By Dave Thompson, Senior Director, Product Management, LightCyber
The words “operational efficiency” and “security” are generally not commonly used together. I’m amazed that after 20 years in the networking/network security industry, vendors get away with hyperbolic messaging in the place of substantive objective evidence of value. A fundamental problem for measuring an organization’s operational security effectiveness is the industry’s lack of metrics to define what “success” looks like. Simply put, how much time and resources should be spent on security, and how do you measure operational success?
Despite the fact that IT security product spending has grown rapidly to nearly $30 billion dollars in spending per year, industry vendors haven’t been held accountable to justify the costs of new security solutions. The result is that security practitioners are left with expensive solutions that are not proven to help them achieve their mandate – to provide effective protection of critical infrastructure and to rapidly detect and respond to intruders that get in. As a result, security practitioners generally feel overwhelmed and underappreciated, and that has to change.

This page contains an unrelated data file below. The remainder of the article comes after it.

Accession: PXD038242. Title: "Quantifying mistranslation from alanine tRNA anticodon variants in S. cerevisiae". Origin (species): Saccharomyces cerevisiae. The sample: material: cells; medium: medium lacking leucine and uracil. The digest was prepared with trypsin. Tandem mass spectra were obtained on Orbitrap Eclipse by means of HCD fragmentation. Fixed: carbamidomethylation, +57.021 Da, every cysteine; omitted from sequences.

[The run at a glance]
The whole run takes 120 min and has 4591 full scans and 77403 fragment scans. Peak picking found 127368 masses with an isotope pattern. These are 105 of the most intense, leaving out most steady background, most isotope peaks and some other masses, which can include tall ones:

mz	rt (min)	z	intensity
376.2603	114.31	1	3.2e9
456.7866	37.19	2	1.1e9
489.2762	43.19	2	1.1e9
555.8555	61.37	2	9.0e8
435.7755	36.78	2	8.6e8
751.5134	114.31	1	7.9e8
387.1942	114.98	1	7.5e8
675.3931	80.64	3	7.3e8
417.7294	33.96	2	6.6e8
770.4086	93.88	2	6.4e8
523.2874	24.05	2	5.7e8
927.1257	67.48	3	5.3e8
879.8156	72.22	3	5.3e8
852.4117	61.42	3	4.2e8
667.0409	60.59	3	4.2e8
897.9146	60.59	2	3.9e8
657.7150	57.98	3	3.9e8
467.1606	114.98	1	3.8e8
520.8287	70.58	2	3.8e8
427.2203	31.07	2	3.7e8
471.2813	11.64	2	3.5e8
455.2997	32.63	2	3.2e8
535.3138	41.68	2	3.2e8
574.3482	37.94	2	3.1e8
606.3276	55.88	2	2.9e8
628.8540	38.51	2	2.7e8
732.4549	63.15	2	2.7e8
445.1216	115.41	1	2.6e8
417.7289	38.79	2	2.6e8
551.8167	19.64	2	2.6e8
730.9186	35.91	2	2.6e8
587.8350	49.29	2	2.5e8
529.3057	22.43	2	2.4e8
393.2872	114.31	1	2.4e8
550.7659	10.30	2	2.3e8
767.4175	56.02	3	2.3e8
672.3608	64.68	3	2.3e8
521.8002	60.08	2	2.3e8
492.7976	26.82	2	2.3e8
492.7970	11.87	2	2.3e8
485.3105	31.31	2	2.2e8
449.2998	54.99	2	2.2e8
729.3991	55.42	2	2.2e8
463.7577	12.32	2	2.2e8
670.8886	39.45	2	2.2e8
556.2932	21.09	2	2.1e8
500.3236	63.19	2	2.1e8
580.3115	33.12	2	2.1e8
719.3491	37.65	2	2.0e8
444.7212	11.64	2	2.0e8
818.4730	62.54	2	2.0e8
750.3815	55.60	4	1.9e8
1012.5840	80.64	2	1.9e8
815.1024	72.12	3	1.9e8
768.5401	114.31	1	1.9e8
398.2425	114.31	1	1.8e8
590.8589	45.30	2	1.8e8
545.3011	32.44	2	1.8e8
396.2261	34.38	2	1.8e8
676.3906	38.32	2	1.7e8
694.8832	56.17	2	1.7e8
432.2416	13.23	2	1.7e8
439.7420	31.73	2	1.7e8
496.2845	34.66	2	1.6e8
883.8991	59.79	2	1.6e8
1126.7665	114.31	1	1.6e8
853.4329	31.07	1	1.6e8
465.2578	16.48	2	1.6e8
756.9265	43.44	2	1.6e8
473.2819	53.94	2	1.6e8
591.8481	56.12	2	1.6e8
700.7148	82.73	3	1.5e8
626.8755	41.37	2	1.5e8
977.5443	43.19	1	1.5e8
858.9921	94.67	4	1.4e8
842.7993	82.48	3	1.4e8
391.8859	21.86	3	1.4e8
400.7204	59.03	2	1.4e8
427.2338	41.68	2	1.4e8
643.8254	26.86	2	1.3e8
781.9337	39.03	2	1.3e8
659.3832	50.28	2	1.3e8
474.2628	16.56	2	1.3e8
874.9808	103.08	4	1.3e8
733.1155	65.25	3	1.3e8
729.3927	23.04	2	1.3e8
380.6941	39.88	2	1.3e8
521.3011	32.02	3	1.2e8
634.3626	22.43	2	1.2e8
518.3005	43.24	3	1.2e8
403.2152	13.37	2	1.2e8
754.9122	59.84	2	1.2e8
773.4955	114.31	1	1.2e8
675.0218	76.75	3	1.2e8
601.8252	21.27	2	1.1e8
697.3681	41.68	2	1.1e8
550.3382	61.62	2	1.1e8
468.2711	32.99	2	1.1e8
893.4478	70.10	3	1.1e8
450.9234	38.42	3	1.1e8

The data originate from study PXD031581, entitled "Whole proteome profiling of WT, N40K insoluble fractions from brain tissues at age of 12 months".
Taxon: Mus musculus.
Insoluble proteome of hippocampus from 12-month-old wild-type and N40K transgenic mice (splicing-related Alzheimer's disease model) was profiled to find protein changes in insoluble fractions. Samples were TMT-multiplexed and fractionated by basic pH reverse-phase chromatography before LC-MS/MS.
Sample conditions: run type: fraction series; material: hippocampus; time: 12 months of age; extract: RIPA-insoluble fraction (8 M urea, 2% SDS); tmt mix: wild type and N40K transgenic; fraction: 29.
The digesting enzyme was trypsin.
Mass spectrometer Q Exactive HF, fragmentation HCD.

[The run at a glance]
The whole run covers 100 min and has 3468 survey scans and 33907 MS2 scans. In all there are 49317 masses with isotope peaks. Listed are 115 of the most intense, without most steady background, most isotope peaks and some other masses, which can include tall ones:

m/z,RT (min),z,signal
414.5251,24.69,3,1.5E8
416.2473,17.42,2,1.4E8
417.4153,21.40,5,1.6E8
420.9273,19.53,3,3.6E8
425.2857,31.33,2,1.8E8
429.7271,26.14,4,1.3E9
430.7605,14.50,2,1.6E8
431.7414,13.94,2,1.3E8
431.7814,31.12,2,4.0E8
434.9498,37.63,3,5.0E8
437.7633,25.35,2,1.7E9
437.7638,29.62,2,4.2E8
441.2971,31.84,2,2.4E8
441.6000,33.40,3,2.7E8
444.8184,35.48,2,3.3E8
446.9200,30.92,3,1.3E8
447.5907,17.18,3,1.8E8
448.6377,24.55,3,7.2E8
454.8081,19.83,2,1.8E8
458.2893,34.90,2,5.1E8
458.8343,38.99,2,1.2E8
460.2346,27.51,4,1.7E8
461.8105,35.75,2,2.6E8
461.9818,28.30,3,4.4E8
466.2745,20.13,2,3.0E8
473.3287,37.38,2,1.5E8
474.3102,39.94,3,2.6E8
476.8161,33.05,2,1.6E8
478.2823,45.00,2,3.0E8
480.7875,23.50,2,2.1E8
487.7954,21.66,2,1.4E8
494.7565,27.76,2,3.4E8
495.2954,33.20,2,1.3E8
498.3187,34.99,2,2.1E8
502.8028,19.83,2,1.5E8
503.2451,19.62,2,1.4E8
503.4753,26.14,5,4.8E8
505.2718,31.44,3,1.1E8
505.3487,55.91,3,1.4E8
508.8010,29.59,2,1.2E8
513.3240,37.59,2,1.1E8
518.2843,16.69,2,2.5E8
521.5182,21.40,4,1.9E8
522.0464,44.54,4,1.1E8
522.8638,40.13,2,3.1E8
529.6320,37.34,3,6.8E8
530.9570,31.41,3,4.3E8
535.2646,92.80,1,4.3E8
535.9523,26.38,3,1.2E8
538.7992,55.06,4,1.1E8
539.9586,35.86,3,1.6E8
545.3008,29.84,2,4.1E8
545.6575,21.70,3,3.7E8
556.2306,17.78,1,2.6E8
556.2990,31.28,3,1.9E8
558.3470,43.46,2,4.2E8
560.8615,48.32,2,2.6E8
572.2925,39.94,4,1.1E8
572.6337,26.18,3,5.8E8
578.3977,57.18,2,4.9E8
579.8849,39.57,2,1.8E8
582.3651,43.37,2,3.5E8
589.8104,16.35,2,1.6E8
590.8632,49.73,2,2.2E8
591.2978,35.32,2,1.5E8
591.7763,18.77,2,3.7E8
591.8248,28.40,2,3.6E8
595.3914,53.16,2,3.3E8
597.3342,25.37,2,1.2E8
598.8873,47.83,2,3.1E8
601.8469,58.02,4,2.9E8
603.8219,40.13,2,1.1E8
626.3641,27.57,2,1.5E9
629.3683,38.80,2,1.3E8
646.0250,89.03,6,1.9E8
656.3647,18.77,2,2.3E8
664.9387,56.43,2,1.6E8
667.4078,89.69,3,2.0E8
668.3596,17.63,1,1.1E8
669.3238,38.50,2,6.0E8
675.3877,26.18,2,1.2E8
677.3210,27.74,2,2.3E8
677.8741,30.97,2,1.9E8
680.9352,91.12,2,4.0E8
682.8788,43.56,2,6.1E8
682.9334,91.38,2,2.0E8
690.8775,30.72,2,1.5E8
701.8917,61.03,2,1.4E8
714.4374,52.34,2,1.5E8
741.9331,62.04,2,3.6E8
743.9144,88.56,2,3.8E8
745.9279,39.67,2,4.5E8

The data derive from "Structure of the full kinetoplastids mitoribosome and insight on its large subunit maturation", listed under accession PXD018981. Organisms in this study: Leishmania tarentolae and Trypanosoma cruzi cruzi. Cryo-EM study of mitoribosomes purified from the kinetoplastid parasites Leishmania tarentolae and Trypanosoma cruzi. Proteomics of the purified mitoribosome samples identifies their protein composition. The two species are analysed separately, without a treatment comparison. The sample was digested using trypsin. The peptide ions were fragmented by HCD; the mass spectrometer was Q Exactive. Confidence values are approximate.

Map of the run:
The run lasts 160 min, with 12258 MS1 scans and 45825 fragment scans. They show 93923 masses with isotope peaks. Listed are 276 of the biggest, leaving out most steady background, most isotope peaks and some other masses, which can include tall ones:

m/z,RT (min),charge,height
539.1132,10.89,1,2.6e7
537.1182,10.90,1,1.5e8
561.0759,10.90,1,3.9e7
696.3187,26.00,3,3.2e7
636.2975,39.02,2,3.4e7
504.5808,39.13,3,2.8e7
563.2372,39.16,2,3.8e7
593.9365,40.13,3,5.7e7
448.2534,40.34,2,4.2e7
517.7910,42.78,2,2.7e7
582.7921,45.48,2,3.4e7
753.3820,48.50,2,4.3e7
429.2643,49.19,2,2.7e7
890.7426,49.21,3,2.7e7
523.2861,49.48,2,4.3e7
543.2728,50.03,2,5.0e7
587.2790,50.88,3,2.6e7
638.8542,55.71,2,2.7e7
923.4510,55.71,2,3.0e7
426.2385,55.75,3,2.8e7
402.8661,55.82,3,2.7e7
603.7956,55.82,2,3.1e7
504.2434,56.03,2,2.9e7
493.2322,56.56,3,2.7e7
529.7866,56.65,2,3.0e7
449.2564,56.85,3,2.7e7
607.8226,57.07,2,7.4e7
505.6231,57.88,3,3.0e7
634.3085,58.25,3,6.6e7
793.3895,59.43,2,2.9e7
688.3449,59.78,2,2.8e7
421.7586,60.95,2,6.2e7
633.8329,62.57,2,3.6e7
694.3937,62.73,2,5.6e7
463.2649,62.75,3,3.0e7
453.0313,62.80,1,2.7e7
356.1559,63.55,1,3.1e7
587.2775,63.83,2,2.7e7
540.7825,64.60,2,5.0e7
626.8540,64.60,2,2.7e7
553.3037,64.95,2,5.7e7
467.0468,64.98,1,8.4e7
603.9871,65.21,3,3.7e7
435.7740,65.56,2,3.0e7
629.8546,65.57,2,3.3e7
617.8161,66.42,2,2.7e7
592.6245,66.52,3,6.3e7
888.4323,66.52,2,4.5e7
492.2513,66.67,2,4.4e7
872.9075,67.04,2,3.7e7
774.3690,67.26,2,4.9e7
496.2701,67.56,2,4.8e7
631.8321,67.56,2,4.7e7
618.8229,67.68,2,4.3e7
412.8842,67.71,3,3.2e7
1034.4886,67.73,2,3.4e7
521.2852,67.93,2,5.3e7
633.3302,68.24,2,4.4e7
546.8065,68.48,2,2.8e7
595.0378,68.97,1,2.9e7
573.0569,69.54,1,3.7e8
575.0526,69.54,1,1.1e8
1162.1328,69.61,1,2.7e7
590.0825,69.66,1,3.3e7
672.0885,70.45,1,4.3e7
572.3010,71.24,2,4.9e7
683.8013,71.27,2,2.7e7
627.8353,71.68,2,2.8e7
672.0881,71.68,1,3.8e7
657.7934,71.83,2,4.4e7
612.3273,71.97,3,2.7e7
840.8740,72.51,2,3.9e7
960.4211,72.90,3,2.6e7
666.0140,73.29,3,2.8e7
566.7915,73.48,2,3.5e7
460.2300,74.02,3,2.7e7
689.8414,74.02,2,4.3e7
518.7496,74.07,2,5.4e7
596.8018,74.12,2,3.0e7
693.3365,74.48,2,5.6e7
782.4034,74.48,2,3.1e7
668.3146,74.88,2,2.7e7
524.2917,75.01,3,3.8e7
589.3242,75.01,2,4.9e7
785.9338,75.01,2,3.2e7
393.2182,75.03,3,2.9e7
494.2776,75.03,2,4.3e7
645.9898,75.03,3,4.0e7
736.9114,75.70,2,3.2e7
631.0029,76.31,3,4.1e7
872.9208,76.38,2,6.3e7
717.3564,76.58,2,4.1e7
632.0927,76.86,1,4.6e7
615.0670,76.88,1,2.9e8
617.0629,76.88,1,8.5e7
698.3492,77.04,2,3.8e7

One of the primary challenges for the security industry is the overwhelming and growing
volume of alerts coming from the growing volume of incumbent security solutions (IDS,
Sandbox, SIEM, or otherwise). The staggering volume of alerts wastes time and resources
spent triaging and researching the predominant volume of false positives. Increased staffing has become challenging, with a worldwide shortage of a million security professionals. At the same time, organizations have limited budgets and couldn’t continue to linearly increase staff to meet the growing volume of security alerts.
How does a security operator even know where to start with that level of alerts, especially
considering that a large majority of these are false-positives? Today, two-thirds of the security staff’s time is wasted due to the gross inefficiency of their tools, according to the Ponemon study, and only 4% of all alerts can generally be investigated. There is a likelihood that several of the 96% of those ignored alerts may convey something important. These kinds of statistics would be completely unacceptable in other parts of the IT industry. Even major league baseball would be appalled by such averages!
The flood of alerts overwhelms security organizations, making it nearly impossible to spot
anything that is truly representative of a real network attack. In short, the overwhelming majority of security tools purchased today are primarily focused on detecting the evidence of malware based upon some static definition of an attack, such as a signature, hash, domain, determined list of software behaviors, etc. These systems have obvious operational benefits, but also some serious shortcomings that must be addressed to achieve acceptable operational efficiency.